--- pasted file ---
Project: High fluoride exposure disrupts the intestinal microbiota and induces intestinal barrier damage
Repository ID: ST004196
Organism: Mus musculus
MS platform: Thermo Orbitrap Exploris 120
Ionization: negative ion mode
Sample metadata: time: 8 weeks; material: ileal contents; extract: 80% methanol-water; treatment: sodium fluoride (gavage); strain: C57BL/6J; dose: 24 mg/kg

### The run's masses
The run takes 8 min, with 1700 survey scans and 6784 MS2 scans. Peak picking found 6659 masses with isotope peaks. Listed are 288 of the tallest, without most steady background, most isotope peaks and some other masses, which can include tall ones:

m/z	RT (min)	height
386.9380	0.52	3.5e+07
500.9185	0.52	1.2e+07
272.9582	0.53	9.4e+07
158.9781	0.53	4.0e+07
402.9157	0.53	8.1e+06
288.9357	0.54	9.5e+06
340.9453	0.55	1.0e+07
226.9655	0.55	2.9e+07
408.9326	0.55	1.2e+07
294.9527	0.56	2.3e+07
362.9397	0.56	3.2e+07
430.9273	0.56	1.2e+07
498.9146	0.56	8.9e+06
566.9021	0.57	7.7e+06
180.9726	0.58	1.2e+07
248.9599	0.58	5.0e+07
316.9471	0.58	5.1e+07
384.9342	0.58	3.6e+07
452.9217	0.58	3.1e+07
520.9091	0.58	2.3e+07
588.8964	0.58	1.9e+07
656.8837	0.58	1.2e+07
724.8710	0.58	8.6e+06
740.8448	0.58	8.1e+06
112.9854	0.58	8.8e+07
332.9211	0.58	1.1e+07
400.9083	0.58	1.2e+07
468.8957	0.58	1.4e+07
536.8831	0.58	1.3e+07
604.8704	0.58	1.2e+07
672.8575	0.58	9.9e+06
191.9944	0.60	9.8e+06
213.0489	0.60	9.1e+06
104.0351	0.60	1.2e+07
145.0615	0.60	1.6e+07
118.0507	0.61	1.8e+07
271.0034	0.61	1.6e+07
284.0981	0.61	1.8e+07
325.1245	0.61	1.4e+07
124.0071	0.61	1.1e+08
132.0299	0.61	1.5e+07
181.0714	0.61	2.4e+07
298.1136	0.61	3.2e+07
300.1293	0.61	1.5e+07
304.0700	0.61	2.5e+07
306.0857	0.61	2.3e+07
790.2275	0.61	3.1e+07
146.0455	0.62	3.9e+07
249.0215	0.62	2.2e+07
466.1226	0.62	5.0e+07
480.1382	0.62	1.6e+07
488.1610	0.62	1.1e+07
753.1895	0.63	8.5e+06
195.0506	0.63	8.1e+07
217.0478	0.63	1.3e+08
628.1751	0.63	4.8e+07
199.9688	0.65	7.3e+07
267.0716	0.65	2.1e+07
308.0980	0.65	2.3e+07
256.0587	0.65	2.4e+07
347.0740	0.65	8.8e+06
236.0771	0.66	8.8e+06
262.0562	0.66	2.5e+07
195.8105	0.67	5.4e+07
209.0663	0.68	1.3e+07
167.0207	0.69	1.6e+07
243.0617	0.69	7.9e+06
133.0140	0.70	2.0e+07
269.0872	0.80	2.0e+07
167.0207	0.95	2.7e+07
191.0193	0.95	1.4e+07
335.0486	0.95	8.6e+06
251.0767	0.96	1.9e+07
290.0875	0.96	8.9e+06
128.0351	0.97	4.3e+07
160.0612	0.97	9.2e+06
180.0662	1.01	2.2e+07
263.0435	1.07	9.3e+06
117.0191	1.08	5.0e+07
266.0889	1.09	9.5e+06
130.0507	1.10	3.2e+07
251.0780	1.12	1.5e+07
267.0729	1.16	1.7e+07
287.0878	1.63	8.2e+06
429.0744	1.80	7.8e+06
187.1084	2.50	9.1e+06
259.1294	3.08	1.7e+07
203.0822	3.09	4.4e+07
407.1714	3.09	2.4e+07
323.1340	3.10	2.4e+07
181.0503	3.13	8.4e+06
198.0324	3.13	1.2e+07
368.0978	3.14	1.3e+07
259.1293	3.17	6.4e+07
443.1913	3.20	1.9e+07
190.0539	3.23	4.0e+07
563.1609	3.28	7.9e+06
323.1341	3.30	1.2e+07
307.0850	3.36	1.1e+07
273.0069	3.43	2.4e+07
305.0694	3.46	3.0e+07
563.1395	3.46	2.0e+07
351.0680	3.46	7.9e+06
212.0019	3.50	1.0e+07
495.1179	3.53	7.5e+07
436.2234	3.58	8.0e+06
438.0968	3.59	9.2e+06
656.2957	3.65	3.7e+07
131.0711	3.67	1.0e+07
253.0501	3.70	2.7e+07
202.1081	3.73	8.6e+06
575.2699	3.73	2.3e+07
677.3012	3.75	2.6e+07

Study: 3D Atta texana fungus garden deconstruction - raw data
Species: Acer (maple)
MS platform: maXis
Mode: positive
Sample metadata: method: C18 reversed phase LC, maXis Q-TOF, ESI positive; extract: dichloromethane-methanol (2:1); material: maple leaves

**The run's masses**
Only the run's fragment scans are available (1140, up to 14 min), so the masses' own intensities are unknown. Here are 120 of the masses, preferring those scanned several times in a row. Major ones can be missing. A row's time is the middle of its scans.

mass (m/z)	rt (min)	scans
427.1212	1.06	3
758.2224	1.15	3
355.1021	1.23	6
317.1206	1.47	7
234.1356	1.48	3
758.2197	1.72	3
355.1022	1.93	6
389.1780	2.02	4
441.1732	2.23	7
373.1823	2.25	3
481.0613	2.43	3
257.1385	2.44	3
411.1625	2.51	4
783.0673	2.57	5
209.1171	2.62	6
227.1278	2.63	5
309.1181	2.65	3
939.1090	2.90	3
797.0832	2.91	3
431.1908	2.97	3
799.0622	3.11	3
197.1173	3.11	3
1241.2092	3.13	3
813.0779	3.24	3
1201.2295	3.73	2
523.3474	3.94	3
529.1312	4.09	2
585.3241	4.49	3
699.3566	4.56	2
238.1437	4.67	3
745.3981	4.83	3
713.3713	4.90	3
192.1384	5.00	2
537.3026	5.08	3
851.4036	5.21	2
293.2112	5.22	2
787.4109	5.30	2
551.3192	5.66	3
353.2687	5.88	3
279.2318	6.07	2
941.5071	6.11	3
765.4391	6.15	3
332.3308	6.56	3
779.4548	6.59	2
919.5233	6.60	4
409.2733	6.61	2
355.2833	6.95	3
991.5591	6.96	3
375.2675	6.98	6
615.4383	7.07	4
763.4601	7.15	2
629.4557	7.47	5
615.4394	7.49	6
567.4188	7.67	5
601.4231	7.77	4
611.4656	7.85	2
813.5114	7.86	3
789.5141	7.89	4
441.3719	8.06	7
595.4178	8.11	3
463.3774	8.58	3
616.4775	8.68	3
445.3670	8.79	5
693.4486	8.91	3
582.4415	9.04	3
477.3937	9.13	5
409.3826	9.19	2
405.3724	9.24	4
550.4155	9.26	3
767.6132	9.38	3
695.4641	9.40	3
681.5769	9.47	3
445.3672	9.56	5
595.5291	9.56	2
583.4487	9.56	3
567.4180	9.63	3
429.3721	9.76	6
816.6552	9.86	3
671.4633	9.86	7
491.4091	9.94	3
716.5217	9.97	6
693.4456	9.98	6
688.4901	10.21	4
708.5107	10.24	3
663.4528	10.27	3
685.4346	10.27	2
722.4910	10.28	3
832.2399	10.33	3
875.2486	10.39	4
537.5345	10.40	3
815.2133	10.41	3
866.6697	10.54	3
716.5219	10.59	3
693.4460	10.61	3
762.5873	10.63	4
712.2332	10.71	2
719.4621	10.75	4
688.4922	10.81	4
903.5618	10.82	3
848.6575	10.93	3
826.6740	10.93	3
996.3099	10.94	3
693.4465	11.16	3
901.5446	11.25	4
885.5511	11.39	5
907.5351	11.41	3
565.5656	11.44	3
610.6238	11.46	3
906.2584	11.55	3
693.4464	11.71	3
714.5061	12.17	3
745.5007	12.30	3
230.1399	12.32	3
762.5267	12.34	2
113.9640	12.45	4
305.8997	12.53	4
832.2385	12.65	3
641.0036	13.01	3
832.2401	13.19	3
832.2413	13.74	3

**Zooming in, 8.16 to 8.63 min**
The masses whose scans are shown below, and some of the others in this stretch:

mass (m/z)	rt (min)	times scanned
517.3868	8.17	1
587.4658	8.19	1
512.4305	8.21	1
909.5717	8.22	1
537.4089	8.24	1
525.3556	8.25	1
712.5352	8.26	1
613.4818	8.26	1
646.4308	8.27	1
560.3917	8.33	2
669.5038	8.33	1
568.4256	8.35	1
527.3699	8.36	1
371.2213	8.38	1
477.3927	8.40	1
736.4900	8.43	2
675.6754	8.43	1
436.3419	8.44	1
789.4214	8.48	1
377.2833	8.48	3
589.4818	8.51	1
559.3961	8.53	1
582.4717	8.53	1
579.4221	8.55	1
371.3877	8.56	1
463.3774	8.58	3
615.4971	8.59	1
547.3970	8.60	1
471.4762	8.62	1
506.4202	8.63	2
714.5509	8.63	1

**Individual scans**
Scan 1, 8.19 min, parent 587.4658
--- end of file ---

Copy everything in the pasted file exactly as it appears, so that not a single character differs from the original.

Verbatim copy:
Project: High fluoride exposure disrupts the intestinal microbiota and induces intestinal barrier damage
Repository ID: ST004196
Organism: Mus musculus
MS platform: Thermo Orbitrap Exploris 120
Ionization: negative ion mode
Sample metadata: time: 8 weeks; material: ileal contents; extract: 80% methanol-water; treatment: sodium fluoride (gavage); strain: C57BL/6J; dose: 24 mg/kg

### The run's masses
The run takes 8 min, with 1700 survey scans and 6784 MS2 scans. Peak picking found 6659 masses with isotope peaks. Listed are 288 of the tallest, without most steady background, most isotope peaks and some other masses, which can include tall ones:

m/z	RT (min)	height
386.9380	0.52	3.5e+07
500.9185	0.52	1.2e+07
272.9582	0.53	9.4e+07
158.9781	0.53	4.0e+07
402.9157	0.53	8.1e+06
288.9357	0.54	9.5e+06
340.9453	0.55	1.0e+07
226.9655	0.55	2.9e+07
408.9326	0.55	1.2e+07
294.9527	0.56	2.3e+07
362.9397	0.56	3.2e+07
430.9273	0.56	1.2e+07
498.9146	0.56	8.9e+06
566.9021	0.57	7.7e+06
180.9726	0.58	1.2e+07
248.9599	0.58	5.0e+07
316.9471	0.58	5.1e+07
384.9342	0.58	3.6e+07
452.9217	0.58	3.1e+07
520.9091	0.58	2.3e+07
588.8964	0.58	1.9e+07
656.8837	0.58	1.2e+07
724.8710	0.58	8.6e+06
740.8448	0.58	8.1e+06
112.9854	0.58	8.8e+07
332.9211	0.58	1.1e+07
400.9083	0.58	1.2e+07
468.8957	0.58	1.4e+07
536.8831	0.58	1.3e+07
604.8704	0.58	1.2e+07
672.8575	0.58	9.9e+06
191.9944	0.60	9.8e+06
213.0489	0.60	9.1e+06
104.0351	0.60	1.2e+07
145.0615	0.60	1.6e+07
118.0507	0.61	1.8e+07
271.0034	0.61	1.6e+07
284.0981	0.61	1.8e+07
325.1245	0.61	1.4e+07
124.0071	0.61	1.1e+08
132.0299	0.61	1.5e+07
181.0714	0.61	2.4e+07
298.1136	0.61	3.2e+07
300.1293	0.61	1.5e+07
304.0700	0.61	2.5e+07
306.0857	0.61	2.3e+07
790.2275	0.61	3.1e+07
146.0455	0.62	3.9e+07
249.0215	0.62	2.2e+07
466.1226	0.62	5.0e+07
480.1382	0.62	1.6e+07
488.1610	0.62	1.1e+07
753.1895	0.63	8.5e+06
195.0506	0.63	8.1e+07
217.0478	0.63	1.3e+08
628.1751	0.63	4.8e+07
199.9688	0.65	7.3e+07
267.0716	0.65	2.1e+07
308.0980	0.65	2.3e+07
256.0587	0.65	2.4e+07
347.0740	0.65	8.8e+06
236.0771	0.66	8.8e+06
262.0562	0.66	2.5e+07
195.8105	0.67	5.4e+07
209.0663	0.68	1.3e+07
167.0207	0.69	1.6e+07
243.0617	0.69	7.9e+06
133.0140	0.70	2.0e+07
269.0872	0.80	2.0e+07
167.0207	0.95	2.7e+07
191.0193	0.95	1.4e+07
335.0486	0.95	8.6e+06
251.0767	0.96	1.9e+07
290.0875	0.96	8.9e+06
128.0351	0.97	4.3e+07
160.0612	0.97	9.2e+06
180.0662	1.01	2.2e+07
263.0435	1.07	9.3e+06
117.0191	1.08	5.0e+07
266.0889	1.09	9.5e+06
130.0507	1.10	3.2e+07
251.0780	1.12	1.5e+07
267.0729	1.16	1.7e+07
287.0878	1.63	8.2e+06
429.0744	1.80	7.8e+06
187.1084	2.50	9.1e+06
259.1294	3.08	1.7e+07
203.0822	3.09	4.4e+07
407.1714	3.09	2.4e+07
323.1340	3.10	2.4e+07
181.0503	3.13	8.4e+06
198.0324	3.13	1.2e+07
368.0978	3.14	1.3e+07
259.1293	3.17	6.4e+07
443.1913	3.20	1.9e+07
190.0539	3.23	4.0e+07
563.1609	3.28	7.9e+06
323.1341	3.30	1.2e+07
307.0850	3.36	1.1e+07
273.0069	3.43	2.4e+07
305.0694	3.46	3.0e+07
563.1395	3.46	2.0e+07
351.0680	3.46	7.9e+06
212.0019	3.50	1.0e+07
495.1179	3.53	7.5e+07
436.2234	3.58	8.0e+06
438.0968	3.59	9.2e+06
656.2957	3.65	3.7e+07
131.0711	3.67	1.0e+07
253.0501	3.70	2.7e+07
202.1081	3.73	8.6e+06
575.2699	3.73	2.3e+07
677.3012	3.75	2.6e+07

Study: 3D Atta texana fungus garden deconstruction - raw data
Species: Acer (maple)
MS platform: maXis
Mode: positive
Sample metadata: method: C18 reversed phase LC, maXis Q-TOF, ESI positive; extract: dichloromethane-methanol (2:1); material: maple leaves

**The run's masses**
Only the run's fragment scans are available (1140, up to 14 min), so the masses' own intensities are unknown. Here are 120 of the masses, preferring those scanned several times in a row. Major ones can be missing. A row's time is the middle of its scans.

mass (m/z)	rt (min)	scans
427.1212	1.06	3
758.2224	1.15	3
355.1021	1.23	6
317.1206	1.47	7
234.1356	1.48	3
758.2197	1.72	3
355.1022	1.93	6
389.1780	2.02	4
441.1732	2.23	7
373.1823	2.25	3
481.0613	2.43	3
257.1385	2.44	3
411.1625	2.51	4
783.0673	2.57	5
209.1171	2.62	6
227.1278	2.63	5
309.1181	2.65	3
939.1090	2.90	3
797.0832	2.91	3
431.1908	2.97	3
799.0622	3.11	3
197.1173	3.11	3
1241.2092	3.13	3
813.0779	3.24	3
1201.2295	3.73	2
523.3474	3.94	3
529.1312	4.09	2
585.3241	4.49	3
699.3566	4.56	2
238.1437	4.67	3
745.3981	4.83	3
713.3713	4.90	3
192.1384	5.00	2
537.3026	5.08	3
851.4036	5.21	2
293.2112	5.22	2
787.4109	5.30	2
551.3192	5.66	3
353.2687	5.88	3
279.2318	6.07	2
941.5071	6.11	3
765.4391	6.15	3
332.3308	6.56	3
779.4548	6.59	2
919.5233	6.60	4
409.2733	6.61	2
355.2833	6.95	3
991.5591	6.96	3
375.2675	6.98	6
615.4383	7.07	4
763.4601	7.15	2
629.4557	7.47	5
615.4394	7.49	6
567.4188	7.67	5
601.4231	7.77	4
611.4656	7.85	2
813.5114	7.86	3
789.5141	7.89	4
441.3719	8.06	7
595.4178	8.11	3
463.3774	8.58	3
616.4775	8.68	3
445.3670	8.79	5
693.4486	8.91	3
582.4415	9.04	3
477.3937	9.13	5
409.3826	9.19	2
405.3724	9.24	4
550.4155	9.26	3
767.6132	9.38	3
695.4641	9.40	3
681.5769	9.47	3
445.3672	9.56	5
595.5291	9.56	2
583.4487	9.56	3
567.4180	9.63	3
429.3721	9.76	6
816.6552	9.86	3
671.4633	9.86	7
491.4091	9.94	3
716.5217	9.97	6
693.4456	9.98	6
688.4901	10.21	4
708.5107	10.24	3
663.4528	10.27	3
685.4346	10.27	2
722.4910	10.28	3
832.2399	10.33	3
875.2486	10.39	4
537.5345	10.40	3
815.2133	10.41	3
866.6697	10.54	3
716.5219	10.59	3
693.4460	10.61	3
762.5873	10.63	4
712.2332	10.71	2
719.4621	10.75	4
688.4922	10.81	4
903.5618	10.82	3
848.6575	10.93	3
826.6740	10.93	3
996.3099	10.94	3
693.4465	11.16	3
901.5446	11.25	4
885.5511	11.39	5
907.5351	11.41	3
565.5656	11.44	3
610.6238	11.46	3
906.2584	11.55	3
693.4464	11.71	3
714.5061	12.17	3
745.5007	12.30	3
230.1399	12.32	3
762.5267	12.34	2
113.9640	12.45	4
305.8997	12.53	4
832.2385	12.65	3
641.0036	13.01	3
832.2401	13.19	3
832.2413	13.74	3

**Zooming in, 8.16 to 8.63 min**
The masses whose scans are shown below, and some of the others in this stretch:

mass (m/z)	rt (min)	times scanned
517.3868	8.17	1
587.4658	8.19	1
512.4305	8.21	1
909.5717	8.22	1
537.4089	8.24	1
525.3556	8.25	1
712.5352	8.26	1
613.4818	8.26	1
646.4308	8.27	1
560.3917	8.33	2
669.5038	8.33	1
568.4256	8.35	1
527.3699	8.36	1
371.2213	8.38	1
477.3927	8.40	1
736.4900	8.43	2
675.6754	8.43	1
436.3419	8.44	1
789.4214	8.48	1
377.2833	8.48	3
589.4818	8.51	1
559.3961	8.53	1
582.4717	8.53	1
579.4221	8.55	1
371.3877	8.56	1
463.3774	8.58	3
615.4971	8.59	1
547.3970	8.60	1
471.4762	8.62	1
506.4202	8.63	2
714.5509	8.63	1

**Individual scans**
Scan 1, 8.19 min, parent 587.4658